Obamacare Signup Period Ends Amid New Uncertainty
ObamaCare’s latest open enrollment period ended Saturday with the future of the law facing uncertainty after a federal judge in Texas struck it down.
Sign-ups for ObamaCare plans at healthcare.gov, the federal platform used by 39 states, had already lagged behind previous years, putting enrollment on track to drop for the second year in a row under the Trump administration.
“There’s a decent chance this will be the largest drop the federal marketplace has ever seen,” said Joshua Peck, co-founder of Get America Covered, a website that tries to spread the word about open enrollment. “It would be shocking to me if more than 8.8 million people were enrolled at the end of this period.”
Enrollment on the federal exchange is unlikely to top the 8.8 million who signed up last year, or the 9.2 million people who signed up in former President Obama’s final year.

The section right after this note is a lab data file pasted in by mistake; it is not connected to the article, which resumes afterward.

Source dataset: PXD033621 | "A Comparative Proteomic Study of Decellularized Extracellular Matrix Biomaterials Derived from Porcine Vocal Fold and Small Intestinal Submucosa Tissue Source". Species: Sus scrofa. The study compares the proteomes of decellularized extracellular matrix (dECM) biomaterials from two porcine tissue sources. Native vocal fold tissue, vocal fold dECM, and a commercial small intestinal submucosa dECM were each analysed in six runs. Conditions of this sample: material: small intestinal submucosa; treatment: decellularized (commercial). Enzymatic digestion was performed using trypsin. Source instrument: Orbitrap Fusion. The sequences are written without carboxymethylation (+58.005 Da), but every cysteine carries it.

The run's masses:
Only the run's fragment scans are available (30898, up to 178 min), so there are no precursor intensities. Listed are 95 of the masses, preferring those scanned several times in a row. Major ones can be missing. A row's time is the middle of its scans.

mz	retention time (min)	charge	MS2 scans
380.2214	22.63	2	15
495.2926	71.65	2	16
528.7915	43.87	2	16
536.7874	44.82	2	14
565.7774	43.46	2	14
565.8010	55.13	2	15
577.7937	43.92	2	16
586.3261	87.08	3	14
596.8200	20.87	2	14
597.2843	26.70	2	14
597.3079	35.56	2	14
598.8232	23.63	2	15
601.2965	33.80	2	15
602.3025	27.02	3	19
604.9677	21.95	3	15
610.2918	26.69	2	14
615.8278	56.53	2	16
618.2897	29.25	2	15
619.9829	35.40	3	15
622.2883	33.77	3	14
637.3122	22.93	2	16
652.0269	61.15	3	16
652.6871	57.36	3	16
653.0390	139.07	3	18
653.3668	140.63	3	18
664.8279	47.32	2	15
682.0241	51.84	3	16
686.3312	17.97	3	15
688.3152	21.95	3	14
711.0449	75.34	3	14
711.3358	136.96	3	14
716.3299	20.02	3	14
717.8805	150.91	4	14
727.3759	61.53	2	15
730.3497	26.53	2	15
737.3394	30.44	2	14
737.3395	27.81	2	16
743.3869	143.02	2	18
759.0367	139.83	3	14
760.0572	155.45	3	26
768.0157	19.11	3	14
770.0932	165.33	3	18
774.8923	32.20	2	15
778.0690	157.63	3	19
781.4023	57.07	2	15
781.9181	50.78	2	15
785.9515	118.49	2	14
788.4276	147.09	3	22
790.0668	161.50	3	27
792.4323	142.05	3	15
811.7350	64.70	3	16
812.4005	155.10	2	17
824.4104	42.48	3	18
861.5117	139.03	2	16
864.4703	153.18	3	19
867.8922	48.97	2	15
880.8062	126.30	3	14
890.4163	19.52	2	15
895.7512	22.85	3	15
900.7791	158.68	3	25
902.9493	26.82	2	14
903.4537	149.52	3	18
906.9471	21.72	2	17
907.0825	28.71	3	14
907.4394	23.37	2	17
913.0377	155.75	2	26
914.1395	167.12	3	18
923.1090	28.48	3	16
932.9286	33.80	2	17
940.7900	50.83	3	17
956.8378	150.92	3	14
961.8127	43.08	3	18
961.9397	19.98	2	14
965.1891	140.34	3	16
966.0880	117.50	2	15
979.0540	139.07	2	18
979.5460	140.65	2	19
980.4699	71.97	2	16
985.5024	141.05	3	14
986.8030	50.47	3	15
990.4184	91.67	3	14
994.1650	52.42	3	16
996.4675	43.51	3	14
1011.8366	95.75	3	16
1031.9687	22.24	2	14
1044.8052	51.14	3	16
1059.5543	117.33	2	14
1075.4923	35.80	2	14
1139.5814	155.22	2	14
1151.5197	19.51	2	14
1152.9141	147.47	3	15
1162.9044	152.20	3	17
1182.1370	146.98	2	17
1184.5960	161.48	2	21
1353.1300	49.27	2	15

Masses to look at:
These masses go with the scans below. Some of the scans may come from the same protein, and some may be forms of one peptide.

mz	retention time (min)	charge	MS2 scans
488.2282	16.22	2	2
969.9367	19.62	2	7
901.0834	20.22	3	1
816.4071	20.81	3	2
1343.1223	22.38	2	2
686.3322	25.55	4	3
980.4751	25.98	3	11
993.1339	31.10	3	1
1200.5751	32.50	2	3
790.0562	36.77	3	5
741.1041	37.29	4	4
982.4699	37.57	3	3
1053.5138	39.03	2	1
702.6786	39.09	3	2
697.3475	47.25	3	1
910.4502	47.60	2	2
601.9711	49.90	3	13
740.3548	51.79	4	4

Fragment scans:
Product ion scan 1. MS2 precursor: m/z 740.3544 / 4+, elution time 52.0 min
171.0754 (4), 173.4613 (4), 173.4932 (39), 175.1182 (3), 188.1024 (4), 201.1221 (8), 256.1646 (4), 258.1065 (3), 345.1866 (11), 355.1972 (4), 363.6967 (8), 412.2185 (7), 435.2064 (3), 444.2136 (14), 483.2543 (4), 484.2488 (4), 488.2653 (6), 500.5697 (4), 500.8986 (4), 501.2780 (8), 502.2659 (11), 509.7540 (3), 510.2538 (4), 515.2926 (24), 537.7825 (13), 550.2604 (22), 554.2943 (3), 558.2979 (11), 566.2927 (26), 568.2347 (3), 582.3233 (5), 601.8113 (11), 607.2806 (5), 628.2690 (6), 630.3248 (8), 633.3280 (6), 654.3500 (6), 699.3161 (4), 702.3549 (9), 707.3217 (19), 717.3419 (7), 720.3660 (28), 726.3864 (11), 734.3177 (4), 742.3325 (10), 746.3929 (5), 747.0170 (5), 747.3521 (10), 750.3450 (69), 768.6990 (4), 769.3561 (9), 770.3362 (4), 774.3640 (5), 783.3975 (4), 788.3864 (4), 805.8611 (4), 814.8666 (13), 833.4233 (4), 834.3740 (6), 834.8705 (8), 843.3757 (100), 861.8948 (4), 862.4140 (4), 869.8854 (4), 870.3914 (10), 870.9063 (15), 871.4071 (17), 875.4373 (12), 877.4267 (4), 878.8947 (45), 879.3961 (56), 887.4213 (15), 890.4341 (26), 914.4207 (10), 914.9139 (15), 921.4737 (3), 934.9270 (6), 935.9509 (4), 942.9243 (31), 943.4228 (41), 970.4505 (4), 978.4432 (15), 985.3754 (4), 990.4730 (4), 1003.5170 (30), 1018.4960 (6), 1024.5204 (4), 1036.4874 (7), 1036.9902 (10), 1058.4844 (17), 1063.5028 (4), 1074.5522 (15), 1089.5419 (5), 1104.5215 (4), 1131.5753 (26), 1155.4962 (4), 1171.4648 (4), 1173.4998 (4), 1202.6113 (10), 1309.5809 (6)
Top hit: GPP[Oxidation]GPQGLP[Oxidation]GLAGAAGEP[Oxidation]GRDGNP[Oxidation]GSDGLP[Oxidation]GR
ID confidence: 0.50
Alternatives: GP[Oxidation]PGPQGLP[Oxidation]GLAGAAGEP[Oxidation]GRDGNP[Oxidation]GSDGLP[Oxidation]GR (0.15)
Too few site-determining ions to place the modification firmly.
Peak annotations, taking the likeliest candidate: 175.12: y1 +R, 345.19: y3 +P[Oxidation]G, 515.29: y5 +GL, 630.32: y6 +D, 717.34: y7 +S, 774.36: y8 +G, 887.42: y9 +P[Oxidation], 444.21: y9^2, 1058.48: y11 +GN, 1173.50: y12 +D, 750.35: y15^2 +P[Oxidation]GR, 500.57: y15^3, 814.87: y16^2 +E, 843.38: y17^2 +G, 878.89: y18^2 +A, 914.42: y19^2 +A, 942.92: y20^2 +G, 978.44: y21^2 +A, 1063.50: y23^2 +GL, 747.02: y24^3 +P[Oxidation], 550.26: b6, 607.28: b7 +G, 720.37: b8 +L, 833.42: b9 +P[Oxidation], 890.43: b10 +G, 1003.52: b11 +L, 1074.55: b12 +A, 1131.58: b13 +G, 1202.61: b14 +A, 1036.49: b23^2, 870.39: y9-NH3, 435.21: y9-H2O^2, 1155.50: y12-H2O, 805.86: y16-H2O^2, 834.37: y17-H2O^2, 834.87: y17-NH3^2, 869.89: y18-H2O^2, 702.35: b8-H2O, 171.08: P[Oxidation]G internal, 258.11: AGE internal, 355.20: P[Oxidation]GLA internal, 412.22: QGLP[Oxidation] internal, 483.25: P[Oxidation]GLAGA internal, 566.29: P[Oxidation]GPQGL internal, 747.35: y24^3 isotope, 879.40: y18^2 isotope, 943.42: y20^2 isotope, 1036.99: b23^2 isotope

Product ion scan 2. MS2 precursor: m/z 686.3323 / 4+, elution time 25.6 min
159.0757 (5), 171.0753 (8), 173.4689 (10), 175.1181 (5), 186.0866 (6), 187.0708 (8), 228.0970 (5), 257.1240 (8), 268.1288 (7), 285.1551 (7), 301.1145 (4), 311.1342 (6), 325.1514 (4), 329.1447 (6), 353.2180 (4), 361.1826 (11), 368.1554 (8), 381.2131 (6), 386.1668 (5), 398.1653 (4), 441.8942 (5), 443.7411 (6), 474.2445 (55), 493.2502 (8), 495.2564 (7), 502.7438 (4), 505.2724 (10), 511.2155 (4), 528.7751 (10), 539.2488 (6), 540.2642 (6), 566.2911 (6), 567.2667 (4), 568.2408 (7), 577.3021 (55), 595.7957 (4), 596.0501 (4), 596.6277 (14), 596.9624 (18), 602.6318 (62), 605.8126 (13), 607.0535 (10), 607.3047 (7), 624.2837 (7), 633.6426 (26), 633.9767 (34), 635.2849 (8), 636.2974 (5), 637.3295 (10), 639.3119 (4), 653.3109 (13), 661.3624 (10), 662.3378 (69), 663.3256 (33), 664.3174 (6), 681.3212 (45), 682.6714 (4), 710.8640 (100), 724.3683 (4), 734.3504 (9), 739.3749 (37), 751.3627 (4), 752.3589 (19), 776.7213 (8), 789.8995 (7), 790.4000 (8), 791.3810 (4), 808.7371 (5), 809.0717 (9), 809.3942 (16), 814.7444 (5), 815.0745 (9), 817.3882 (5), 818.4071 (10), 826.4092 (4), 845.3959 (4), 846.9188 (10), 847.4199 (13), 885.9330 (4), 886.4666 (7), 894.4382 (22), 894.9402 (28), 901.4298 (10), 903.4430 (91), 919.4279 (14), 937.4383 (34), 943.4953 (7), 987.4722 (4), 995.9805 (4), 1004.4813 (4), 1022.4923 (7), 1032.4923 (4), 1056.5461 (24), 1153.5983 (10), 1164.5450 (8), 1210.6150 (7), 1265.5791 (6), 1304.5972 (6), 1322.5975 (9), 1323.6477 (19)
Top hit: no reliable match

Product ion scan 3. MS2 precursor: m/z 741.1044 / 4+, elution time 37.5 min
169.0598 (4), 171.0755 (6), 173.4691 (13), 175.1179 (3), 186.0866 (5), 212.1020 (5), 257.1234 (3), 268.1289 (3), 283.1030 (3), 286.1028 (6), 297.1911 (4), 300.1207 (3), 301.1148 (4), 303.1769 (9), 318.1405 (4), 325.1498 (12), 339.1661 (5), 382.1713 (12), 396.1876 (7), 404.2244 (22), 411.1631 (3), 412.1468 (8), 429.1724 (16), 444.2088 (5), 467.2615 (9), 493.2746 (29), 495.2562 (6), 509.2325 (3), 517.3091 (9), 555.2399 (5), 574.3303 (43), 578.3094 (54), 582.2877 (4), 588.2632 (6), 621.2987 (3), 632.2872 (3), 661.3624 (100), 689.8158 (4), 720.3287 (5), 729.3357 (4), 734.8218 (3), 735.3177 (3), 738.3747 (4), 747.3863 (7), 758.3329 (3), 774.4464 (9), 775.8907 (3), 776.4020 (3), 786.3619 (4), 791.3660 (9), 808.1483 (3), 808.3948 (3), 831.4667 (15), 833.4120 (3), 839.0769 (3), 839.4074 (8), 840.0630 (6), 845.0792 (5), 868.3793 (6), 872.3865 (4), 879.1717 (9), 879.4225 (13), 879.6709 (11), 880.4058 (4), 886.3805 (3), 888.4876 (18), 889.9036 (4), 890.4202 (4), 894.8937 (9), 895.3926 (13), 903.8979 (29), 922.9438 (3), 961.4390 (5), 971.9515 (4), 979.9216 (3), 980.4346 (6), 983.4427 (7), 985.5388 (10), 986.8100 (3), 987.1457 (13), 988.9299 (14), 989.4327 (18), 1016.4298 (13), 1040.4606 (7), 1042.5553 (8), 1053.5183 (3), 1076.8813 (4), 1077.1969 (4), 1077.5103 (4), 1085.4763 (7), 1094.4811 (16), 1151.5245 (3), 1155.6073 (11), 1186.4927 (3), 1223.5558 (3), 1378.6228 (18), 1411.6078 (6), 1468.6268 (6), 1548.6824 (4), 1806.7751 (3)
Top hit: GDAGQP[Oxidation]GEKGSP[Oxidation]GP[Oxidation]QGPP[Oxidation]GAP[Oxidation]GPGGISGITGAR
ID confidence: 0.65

In a late twist, a federal judge in Texas on Friday also issued a ruling finding core provisions of ObamaCare unconstitutional, making the whole law invalid.
While the decision will almost certainly be appealed, experts worried that it would cause confusion on the last day of open enrollment, which is usually the busiest day of the entire season.
Still, the law is still in effect and officials said the decision will not affect the 2019 plan year.
“The recent federal court decision is still moving through the courts, and the exchanges are still open for business and we will continue with open enrollment,” Centers for Medicare and Medicaid Services Administrator Seema Verma tweeted Friday night.
“There is no impact to current coverage or coverage in a 2019 plan.”
A decline in enrollment next year doesn’t mean the law is imploding, experts say. But a drop in enrollment is certain to intensify the partisan fighting over the health-care law.
Democrats have repeatedly accused President Trump of “sabotaging” the 2010 law, pointing to the Trump administration’s decision not to defend ObamaCare against the lawsuit filed by Republican attorneys general. Republicans call the law a failure.